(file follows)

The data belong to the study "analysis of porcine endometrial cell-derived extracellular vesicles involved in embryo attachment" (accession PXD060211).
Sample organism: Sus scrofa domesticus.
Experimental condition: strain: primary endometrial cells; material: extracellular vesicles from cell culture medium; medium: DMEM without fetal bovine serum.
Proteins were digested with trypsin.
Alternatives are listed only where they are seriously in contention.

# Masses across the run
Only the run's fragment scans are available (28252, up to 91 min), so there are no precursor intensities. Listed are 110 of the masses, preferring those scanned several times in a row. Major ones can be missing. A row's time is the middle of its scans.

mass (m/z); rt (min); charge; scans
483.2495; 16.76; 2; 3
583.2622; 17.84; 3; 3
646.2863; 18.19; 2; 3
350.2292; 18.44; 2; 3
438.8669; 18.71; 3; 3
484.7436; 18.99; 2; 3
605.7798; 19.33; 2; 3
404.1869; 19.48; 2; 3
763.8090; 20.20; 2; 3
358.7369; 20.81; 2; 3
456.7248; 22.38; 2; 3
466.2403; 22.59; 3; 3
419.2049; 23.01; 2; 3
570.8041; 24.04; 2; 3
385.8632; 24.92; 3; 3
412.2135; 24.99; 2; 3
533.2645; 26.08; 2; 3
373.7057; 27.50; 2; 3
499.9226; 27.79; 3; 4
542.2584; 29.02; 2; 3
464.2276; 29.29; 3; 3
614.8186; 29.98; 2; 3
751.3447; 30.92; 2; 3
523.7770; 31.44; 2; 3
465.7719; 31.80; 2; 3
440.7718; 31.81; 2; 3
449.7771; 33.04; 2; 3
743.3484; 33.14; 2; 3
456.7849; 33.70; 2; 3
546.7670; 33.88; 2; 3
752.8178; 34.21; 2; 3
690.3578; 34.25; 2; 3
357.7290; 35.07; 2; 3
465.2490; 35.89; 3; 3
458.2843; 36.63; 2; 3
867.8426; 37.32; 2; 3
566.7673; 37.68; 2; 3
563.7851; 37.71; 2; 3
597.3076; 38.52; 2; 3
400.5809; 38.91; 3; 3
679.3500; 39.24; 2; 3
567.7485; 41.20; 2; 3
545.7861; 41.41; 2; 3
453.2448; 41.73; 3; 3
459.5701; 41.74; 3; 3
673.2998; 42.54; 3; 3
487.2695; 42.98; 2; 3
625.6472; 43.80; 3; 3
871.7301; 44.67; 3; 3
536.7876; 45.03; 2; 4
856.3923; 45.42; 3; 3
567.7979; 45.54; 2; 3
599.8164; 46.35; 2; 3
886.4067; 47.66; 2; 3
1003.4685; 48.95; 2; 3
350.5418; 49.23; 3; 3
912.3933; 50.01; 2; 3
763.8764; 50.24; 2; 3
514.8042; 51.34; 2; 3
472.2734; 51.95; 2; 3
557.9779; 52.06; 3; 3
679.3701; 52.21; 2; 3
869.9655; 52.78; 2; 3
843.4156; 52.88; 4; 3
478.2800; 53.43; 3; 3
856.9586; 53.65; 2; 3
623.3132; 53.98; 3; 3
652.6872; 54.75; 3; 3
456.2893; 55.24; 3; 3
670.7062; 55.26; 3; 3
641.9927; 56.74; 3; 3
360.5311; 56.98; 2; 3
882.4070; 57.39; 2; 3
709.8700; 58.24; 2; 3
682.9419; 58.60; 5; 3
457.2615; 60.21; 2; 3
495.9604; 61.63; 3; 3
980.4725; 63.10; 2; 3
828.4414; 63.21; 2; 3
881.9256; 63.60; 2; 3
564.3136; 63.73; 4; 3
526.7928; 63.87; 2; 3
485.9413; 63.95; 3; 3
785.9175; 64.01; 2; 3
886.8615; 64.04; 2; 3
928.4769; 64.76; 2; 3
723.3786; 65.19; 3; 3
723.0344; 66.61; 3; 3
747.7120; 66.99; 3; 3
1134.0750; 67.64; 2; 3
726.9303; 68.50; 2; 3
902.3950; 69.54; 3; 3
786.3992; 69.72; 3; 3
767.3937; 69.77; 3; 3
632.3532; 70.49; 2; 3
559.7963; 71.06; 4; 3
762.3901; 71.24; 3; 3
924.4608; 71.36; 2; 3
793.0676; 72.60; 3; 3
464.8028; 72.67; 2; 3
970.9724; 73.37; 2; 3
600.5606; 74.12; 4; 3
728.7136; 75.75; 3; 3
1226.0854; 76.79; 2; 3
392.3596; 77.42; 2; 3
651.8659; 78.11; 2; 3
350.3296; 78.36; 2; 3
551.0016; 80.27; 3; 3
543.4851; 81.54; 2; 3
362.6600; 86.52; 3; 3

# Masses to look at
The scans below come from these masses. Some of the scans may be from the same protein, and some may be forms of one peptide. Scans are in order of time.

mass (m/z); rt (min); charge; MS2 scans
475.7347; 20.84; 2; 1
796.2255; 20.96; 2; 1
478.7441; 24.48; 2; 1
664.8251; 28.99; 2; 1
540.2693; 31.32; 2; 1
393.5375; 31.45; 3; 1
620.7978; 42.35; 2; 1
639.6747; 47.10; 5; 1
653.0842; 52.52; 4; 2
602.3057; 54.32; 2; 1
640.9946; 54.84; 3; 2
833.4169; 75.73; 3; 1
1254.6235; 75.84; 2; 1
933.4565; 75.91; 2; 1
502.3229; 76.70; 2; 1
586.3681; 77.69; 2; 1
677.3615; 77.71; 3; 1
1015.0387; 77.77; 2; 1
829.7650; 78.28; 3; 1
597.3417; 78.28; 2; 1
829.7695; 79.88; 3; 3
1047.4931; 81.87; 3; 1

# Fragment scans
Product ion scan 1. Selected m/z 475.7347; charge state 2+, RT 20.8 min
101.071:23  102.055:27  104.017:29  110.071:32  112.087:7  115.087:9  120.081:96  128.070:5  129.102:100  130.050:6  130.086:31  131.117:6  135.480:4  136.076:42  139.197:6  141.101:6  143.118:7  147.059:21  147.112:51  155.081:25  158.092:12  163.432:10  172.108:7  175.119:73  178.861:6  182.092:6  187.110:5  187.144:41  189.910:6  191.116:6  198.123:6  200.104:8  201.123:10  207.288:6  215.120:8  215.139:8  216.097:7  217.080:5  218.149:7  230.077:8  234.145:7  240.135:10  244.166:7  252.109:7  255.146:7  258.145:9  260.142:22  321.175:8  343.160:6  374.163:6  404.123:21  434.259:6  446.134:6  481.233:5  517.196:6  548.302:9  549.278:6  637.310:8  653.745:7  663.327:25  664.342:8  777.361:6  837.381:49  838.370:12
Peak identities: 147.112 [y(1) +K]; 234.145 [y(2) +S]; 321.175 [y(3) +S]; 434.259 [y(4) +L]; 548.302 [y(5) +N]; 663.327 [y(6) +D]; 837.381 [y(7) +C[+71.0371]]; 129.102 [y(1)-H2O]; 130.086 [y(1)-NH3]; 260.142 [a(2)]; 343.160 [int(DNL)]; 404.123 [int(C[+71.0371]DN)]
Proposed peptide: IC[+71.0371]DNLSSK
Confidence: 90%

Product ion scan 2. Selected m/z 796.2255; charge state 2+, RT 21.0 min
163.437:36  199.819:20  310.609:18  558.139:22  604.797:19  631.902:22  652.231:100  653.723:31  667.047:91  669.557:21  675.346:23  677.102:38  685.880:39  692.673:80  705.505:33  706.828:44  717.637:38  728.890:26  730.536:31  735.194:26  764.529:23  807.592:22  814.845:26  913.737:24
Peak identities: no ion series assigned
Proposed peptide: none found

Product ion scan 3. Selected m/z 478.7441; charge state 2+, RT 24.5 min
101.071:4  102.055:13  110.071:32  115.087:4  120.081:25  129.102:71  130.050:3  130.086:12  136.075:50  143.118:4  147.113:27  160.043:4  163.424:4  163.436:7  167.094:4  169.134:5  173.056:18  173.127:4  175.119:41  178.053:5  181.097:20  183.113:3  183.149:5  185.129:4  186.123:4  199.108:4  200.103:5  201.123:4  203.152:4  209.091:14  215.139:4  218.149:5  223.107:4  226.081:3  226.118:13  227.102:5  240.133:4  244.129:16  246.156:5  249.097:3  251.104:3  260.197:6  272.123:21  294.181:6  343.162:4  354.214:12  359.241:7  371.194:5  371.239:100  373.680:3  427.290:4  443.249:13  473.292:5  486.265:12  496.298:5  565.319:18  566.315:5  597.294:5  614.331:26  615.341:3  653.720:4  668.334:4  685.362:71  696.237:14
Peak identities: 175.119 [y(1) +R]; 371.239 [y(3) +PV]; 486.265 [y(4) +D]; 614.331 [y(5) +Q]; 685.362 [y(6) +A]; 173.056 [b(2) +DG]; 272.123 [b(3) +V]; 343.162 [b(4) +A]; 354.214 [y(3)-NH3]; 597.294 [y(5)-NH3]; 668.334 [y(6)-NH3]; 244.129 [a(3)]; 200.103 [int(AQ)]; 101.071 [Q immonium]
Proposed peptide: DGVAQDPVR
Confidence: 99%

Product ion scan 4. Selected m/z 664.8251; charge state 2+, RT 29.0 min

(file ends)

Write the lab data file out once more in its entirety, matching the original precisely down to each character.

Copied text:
The data belong to the study "analysis of porcine endometrial cell-derived extracellular vesicles involved in embryo attachment" (accession PXD060211).
Sample organism: Sus scrofa domesticus.
Experimental condition: strain: primary endometrial cells; material: extracellular vesicles from cell culture medium; medium: DMEM without fetal bovine serum.
Proteins were digested with trypsin.
Alternatives are listed only where they are seriously in contention.

# Masses across the run
Only the run's fragment scans are available (28252, up to 91 min), so there are no precursor intensities. Listed are 110 of the masses, preferring those scanned several times in a row. Major ones can be missing. A row's time is the middle of its scans.

mass (m/z); rt (min); charge; scans
483.2495; 16.76; 2; 3
583.2622; 17.84; 3; 3
646.2863; 18.19; 2; 3
350.2292; 18.44; 2; 3
438.8669; 18.71; 3; 3
484.7436; 18.99; 2; 3
605.7798; 19.33; 2; 3
404.1869; 19.48; 2; 3
763.8090; 20.20; 2; 3
358.7369; 20.81; 2; 3
456.7248; 22.38; 2; 3
466.2403; 22.59; 3; 3
419.2049; 23.01; 2; 3
570.8041; 24.04; 2; 3
385.8632; 24.92; 3; 3
412.2135; 24.99; 2; 3
533.2645; 26.08; 2; 3
373.7057; 27.50; 2; 3
499.9226; 27.79; 3; 4
542.2584; 29.02; 2; 3
464.2276; 29.29; 3; 3
614.8186; 29.98; 2; 3
751.3447; 30.92; 2; 3
523.7770; 31.44; 2; 3
465.7719; 31.80; 2; 3
440.7718; 31.81; 2; 3
449.7771; 33.04; 2; 3
743.3484; 33.14; 2; 3
456.7849; 33.70; 2; 3
546.7670; 33.88; 2; 3
752.8178; 34.21; 2; 3
690.3578; 34.25; 2; 3
357.7290; 35.07; 2; 3
465.2490; 35.89; 3; 3
458.2843; 36.63; 2; 3
867.8426; 37.32; 2; 3
566.7673; 37.68; 2; 3
563.7851; 37.71; 2; 3
597.3076; 38.52; 2; 3
400.5809; 38.91; 3; 3
679.3500; 39.24; 2; 3
567.7485; 41.20; 2; 3
545.7861; 41.41; 2; 3
453.2448; 41.73; 3; 3
459.5701; 41.74; 3; 3
673.2998; 42.54; 3; 3
487.2695; 42.98; 2; 3
625.6472; 43.80; 3; 3
871.7301; 44.67; 3; 3
536.7876; 45.03; 2; 4
856.3923; 45.42; 3; 3
567.7979; 45.54; 2; 3
599.8164; 46.35; 2; 3
886.4067; 47.66; 2; 3
1003.4685; 48.95; 2; 3
350.5418; 49.23; 3; 3
912.3933; 50.01; 2; 3
763.8764; 50.24; 2; 3
514.8042; 51.34; 2; 3
472.2734; 51.95; 2; 3
557.9779; 52.06; 3; 3
679.3701; 52.21; 2; 3
869.9655; 52.78; 2; 3
843.4156; 52.88; 4; 3
478.2800; 53.43; 3; 3
856.9586; 53.65; 2; 3
623.3132; 53.98; 3; 3
652.6872; 54.75; 3; 3
456.2893; 55.24; 3; 3
670.7062; 55.26; 3; 3
641.9927; 56.74; 3; 3
360.5311; 56.98; 2; 3
882.4070; 57.39; 2; 3
709.8700; 58.24; 2; 3
682.9419; 58.60; 5; 3
457.2615; 60.21; 2; 3
495.9604; 61.63; 3; 3
980.4725; 63.10; 2; 3
828.4414; 63.21; 2; 3
881.9256; 63.60; 2; 3
564.3136; 63.73; 4; 3
526.7928; 63.87; 2; 3
485.9413; 63.95; 3; 3
785.9175; 64.01; 2; 3
886.8615; 64.04; 2; 3
928.4769; 64.76; 2; 3
723.3786; 65.19; 3; 3
723.0344; 66.61; 3; 3
747.7120; 66.99; 3; 3
1134.0750; 67.64; 2; 3
726.9303; 68.50; 2; 3
902.3950; 69.54; 3; 3
786.3992; 69.72; 3; 3
767.3937; 69.77; 3; 3
632.3532; 70.49; 2; 3
559.7963; 71.06; 4; 3
762.3901; 71.24; 3; 3
924.4608; 71.36; 2; 3
793.0676; 72.60; 3; 3
464.8028; 72.67; 2; 3
970.9724; 73.37; 2; 3
600.5606; 74.12; 4; 3
728.7136; 75.75; 3; 3
1226.0854; 76.79; 2; 3
392.3596; 77.42; 2; 3
651.8659; 78.11; 2; 3
350.3296; 78.36; 2; 3
551.0016; 80.27; 3; 3
543.4851; 81.54; 2; 3
362.6600; 86.52; 3; 3

# Masses to look at
The scans below come from these masses. Some of the scans may be from the same protein, and some may be forms of one peptide. Scans are in order of time.

mass (m/z); rt (min); charge; MS2 scans
475.7347; 20.84; 2; 1
796.2255; 20.96; 2; 1
478.7441; 24.48; 2; 1
664.8251; 28.99; 2; 1
540.2693; 31.32; 2; 1
393.5375; 31.45; 3; 1
620.7978; 42.35; 2; 1
639.6747; 47.10; 5; 1
653.0842; 52.52; 4; 2
602.3057; 54.32; 2; 1
640.9946; 54.84; 3; 2
833.4169; 75.73; 3; 1
1254.6235; 75.84; 2; 1
933.4565; 75.91; 2; 1
502.3229; 76.70; 2; 1
586.3681; 77.69; 2; 1
677.3615; 77.71; 3; 1
1015.0387; 77.77; 2; 1
829.7650; 78.28; 3; 1
597.3417; 78.28; 2; 1
829.7695; 79.88; 3; 3
1047.4931; 81.87; 3; 1

# Fragment scans
Product ion scan 1. Selected m/z 475.7347; charge state 2+, RT 20.8 min
101.071:23  102.055:27  104.017:29  110.071:32  112.087:7  115.087:9  120.081:96  128.070:5  129.102:100  130.050:6  130.086:31  131.117:6  135.480:4  136.076:42  139.197:6  141.101:6  143.118:7  147.059:21  147.112:51  155.081:25  158.092:12  163.432:10  172.108:7  175.119:73  178.861:6  182.092:6  187.110:5  187.144:41  189.910:6  191.116:6  198.123:6  200.104:8  201.123:10  207.288:6  215.120:8  215.139:8  216.097:7  217.080:5  218.149:7  230.077:8  234.145:7  240.135:10  244.166:7  252.109:7  255.146:7  258.145:9  260.142:22  321.175:8  343.160:6  374.163:6  404.123:21  434.259:6  446.134:6  481.233:5  517.196:6  548.302:9  549.278:6  637.310:8  653.745:7  663.327:25  664.342:8  777.361:6  837.381:49  838.370:12
Peak identities: 147.112 [y(1) +K]; 234.145 [y(2) +S]; 321.175 [y(3) +S]; 434.259 [y(4) +L]; 548.302 [y(5) +N]; 663.327 [y(6) +D]; 837.381 [y(7) +C[+71.0371]]; 129.102 [y(1)-H2O]; 130.086 [y(1)-NH3]; 260.142 [a(2)]; 343.160 [int(DNL)]; 404.123 [int(C[+71.0371]DN)]
Proposed peptide: IC[+71.0371]DNLSSK
Confidence: 90%

Product ion scan 2. Selected m/z 796.2255; charge state 2+, RT 21.0 min
163.437:36  199.819:20  310.609:18  558.139:22  604.797:19  631.902:22  652.231:100  653.723:31  667.047:91  669.557:21  675.346:23  677.102:38  685.880:39  692.673:80  705.505:33  706.828:44  717.637:38  728.890:26  730.536:31  735.194:26  764.529:23  807.592:22  814.845:26  913.737:24
Peak identities: no ion series assigned
Proposed peptide: none found

Product ion scan 3. Selected m/z 478.7441; charge state 2+, RT 24.5 min
101.071:4  102.055:13  110.071:32  115.087:4  120.081:25  129.102:71  130.050:3  130.086:12  136.075:50  143.118:4  147.113:27  160.043:4  163.424:4  163.436:7  167.094:4  169.134:5  173.056:18  173.127:4  175.119:41  178.053:5  181.097:20  183.113:3  183.149:5  185.129:4  186.123:4  199.108:4  200.103:5  201.123:4  203.152:4  209.091:14  215.139:4  218.149:5  223.107:4  226.081:3  226.118:13  227.102:5  240.133:4  244.129:16  246.156:5  249.097:3  251.104:3  260.197:6  272.123:21  294.181:6  343.162:4  354.214:12  359.241:7  371.194:5  371.239:100  373.680:3  427.290:4  443.249:13  473.292:5  486.265:12  496.298:5  565.319:18  566.315:5  597.294:5  614.331:26  615.341:3  653.720:4  668.334:4  685.362:71  696.237:14
Peak identities: 175.119 [y(1) +R]; 371.239 [y(3) +PV]; 486.265 [y(4) +D]; 614.331 [y(5) +Q]; 685.362 [y(6) +A]; 173.056 [b(2) +DG]; 272.123 [b(3) +V]; 343.162 [b(4) +A]; 354.214 [y(3)-NH3]; 597.294 [y(5)-NH3]; 668.334 [y(6)-NH3]; 244.129 [a(3)]; 200.103 [int(AQ)]; 101.071 [Q immonium]
Proposed peptide: DGVAQDPVR
Confidence: 99%

Product ion scan 4. Selected m/z 664.8251; charge state 2+, RT 29.0 min